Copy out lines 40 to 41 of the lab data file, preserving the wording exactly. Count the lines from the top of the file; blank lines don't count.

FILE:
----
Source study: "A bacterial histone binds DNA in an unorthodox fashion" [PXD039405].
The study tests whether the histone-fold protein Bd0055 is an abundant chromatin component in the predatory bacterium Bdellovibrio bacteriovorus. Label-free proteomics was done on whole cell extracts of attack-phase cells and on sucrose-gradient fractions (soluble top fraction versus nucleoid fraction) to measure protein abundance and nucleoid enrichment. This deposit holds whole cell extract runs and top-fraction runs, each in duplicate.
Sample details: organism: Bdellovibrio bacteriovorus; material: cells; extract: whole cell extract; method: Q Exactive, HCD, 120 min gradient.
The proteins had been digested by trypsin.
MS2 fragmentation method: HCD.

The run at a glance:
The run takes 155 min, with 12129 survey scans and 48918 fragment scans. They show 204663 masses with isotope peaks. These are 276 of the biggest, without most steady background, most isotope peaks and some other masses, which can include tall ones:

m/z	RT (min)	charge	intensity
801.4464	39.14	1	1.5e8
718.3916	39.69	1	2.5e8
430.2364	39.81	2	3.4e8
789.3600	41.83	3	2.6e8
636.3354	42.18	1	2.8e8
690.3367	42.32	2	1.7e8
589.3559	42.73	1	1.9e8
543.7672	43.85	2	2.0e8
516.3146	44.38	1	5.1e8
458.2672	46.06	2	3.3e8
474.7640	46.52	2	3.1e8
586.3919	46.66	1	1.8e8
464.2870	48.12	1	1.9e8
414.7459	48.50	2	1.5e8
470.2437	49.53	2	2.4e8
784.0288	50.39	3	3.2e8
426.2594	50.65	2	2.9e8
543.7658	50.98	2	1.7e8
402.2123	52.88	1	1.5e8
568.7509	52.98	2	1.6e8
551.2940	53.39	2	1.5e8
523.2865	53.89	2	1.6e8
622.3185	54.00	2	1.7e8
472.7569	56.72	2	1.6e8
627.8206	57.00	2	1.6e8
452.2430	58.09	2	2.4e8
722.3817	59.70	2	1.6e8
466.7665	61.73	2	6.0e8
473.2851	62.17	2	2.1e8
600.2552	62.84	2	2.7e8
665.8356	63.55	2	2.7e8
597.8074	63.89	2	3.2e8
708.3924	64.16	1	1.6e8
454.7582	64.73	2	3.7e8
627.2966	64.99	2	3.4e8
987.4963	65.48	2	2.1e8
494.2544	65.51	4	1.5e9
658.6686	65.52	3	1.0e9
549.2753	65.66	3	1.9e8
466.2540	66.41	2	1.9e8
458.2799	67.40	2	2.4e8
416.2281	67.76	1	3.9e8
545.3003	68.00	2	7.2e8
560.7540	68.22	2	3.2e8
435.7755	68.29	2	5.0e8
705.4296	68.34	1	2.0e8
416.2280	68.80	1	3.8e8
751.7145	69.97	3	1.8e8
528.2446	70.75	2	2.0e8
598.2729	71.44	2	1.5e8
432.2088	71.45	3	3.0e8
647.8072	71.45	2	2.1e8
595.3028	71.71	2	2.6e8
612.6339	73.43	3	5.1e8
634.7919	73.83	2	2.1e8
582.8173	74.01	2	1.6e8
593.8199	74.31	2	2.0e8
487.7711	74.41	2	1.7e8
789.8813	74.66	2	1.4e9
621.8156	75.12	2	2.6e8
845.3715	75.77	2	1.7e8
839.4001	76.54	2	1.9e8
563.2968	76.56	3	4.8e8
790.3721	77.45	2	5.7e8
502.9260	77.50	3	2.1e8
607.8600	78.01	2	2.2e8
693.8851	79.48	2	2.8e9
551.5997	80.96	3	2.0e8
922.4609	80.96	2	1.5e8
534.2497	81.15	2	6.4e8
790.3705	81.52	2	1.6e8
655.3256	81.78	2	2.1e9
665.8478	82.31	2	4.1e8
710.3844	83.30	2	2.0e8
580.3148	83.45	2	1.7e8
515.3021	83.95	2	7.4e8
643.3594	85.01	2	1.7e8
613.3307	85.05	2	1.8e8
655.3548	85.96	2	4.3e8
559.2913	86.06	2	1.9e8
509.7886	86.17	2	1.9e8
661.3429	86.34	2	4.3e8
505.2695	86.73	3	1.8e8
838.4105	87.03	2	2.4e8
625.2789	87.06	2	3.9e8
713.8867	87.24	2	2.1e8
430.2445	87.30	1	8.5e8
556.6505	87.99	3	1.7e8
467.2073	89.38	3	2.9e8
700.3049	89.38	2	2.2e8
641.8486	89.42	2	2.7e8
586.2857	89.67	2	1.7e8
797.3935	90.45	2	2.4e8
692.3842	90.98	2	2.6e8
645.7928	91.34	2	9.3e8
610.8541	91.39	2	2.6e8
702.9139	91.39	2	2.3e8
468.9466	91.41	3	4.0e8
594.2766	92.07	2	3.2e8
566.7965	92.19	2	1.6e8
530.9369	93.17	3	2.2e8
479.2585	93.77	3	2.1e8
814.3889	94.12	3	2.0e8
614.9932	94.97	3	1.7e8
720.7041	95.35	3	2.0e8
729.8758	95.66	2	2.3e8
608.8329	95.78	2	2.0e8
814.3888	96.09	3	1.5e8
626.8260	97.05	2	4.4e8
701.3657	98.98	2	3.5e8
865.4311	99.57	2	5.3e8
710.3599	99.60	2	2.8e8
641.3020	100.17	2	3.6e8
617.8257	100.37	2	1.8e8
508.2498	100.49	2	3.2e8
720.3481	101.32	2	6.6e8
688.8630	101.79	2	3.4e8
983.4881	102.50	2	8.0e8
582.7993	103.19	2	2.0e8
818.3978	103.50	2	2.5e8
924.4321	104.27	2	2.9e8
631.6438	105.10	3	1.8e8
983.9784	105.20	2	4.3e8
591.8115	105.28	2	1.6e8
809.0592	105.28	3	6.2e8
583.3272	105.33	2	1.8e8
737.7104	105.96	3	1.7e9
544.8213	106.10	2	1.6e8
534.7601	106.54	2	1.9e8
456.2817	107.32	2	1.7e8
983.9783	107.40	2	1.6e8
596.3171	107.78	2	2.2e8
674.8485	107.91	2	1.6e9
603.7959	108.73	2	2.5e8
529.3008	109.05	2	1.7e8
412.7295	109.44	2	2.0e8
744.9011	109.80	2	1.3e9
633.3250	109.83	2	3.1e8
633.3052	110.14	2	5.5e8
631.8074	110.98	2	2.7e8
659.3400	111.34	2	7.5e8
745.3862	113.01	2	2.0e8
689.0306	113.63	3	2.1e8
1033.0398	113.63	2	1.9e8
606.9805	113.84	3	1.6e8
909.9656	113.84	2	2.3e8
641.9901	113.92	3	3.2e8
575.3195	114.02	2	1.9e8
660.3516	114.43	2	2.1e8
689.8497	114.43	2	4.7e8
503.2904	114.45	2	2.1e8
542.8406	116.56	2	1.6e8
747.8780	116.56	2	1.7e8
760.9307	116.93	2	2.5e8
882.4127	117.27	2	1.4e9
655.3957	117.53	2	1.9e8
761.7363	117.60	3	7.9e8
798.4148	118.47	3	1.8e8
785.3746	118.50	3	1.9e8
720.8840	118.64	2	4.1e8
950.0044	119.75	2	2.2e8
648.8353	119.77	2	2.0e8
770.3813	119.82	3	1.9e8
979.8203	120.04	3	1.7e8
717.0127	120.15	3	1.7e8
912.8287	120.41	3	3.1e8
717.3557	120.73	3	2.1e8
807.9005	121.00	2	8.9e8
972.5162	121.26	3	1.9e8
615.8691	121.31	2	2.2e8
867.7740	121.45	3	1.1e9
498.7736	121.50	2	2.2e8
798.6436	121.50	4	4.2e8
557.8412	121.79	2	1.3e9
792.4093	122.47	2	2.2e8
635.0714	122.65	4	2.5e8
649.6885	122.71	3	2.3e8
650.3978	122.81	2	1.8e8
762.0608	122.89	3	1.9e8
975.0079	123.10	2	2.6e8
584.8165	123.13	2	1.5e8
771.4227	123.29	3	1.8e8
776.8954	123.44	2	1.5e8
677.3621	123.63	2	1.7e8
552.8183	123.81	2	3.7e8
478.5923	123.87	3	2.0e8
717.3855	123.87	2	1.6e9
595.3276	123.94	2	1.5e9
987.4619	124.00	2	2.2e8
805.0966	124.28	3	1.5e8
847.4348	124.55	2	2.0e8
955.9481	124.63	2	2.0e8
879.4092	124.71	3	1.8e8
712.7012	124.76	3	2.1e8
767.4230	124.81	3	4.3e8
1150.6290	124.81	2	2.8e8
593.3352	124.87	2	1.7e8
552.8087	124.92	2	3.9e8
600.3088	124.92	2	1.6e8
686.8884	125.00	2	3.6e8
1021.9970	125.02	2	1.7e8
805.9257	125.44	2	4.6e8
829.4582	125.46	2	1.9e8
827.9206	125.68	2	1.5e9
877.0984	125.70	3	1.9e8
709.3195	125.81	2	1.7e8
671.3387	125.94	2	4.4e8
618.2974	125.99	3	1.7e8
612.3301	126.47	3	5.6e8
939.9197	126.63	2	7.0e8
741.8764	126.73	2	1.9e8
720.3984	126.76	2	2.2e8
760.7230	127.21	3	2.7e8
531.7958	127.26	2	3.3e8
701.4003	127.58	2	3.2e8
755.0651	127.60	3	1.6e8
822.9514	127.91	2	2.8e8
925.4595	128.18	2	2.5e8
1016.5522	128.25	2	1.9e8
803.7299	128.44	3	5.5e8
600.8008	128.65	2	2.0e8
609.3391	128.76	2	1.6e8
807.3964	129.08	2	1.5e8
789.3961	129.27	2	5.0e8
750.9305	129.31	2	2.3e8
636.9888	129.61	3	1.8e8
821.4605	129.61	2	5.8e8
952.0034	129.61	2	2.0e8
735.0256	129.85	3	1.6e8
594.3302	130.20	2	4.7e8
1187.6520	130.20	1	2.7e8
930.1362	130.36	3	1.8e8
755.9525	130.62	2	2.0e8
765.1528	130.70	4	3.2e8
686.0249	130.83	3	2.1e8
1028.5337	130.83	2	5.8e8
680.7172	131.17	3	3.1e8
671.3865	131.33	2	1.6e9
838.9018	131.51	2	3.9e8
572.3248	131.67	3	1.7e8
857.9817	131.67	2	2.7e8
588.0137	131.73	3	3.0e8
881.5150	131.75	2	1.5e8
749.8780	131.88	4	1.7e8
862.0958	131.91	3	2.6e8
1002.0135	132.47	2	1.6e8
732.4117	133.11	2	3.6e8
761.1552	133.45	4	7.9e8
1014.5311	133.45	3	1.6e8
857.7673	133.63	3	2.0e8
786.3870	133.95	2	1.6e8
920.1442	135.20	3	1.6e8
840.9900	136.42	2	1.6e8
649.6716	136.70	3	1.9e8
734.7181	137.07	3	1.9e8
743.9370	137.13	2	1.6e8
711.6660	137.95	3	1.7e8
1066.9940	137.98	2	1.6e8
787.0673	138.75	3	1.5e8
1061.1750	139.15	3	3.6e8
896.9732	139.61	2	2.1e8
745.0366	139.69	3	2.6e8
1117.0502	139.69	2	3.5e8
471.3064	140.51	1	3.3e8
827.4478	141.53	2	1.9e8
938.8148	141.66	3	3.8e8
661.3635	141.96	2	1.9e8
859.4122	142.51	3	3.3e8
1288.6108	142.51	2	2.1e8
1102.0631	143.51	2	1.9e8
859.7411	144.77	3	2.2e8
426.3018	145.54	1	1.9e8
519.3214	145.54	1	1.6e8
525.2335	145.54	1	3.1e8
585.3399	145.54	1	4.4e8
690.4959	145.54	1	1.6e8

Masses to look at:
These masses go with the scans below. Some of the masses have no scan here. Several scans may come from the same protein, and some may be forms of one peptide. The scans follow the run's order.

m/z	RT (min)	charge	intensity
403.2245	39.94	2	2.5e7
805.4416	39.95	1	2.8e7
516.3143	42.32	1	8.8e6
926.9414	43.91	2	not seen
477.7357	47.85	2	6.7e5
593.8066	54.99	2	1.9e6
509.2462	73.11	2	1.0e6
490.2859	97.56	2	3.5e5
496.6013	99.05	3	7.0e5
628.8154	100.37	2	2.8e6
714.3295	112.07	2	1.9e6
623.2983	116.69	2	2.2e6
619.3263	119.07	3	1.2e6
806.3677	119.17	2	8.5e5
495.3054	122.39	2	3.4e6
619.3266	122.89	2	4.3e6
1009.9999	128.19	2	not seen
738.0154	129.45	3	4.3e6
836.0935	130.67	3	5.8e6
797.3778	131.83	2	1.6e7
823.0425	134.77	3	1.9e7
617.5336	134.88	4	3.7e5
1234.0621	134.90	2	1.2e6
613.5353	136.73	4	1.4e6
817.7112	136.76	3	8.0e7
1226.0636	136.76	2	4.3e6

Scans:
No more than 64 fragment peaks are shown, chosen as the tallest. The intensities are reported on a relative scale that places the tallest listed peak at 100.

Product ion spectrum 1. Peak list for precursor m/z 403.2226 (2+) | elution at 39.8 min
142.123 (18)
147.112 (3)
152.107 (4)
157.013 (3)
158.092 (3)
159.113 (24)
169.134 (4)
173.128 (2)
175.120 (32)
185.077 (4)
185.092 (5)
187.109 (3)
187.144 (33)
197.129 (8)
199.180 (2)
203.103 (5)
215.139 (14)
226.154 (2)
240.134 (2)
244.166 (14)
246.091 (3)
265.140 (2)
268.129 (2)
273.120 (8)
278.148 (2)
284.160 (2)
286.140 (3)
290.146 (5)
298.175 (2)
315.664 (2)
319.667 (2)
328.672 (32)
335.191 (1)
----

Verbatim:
597.8074	63.89	2	3.2e8
708.3924	64.16	1	1.6e8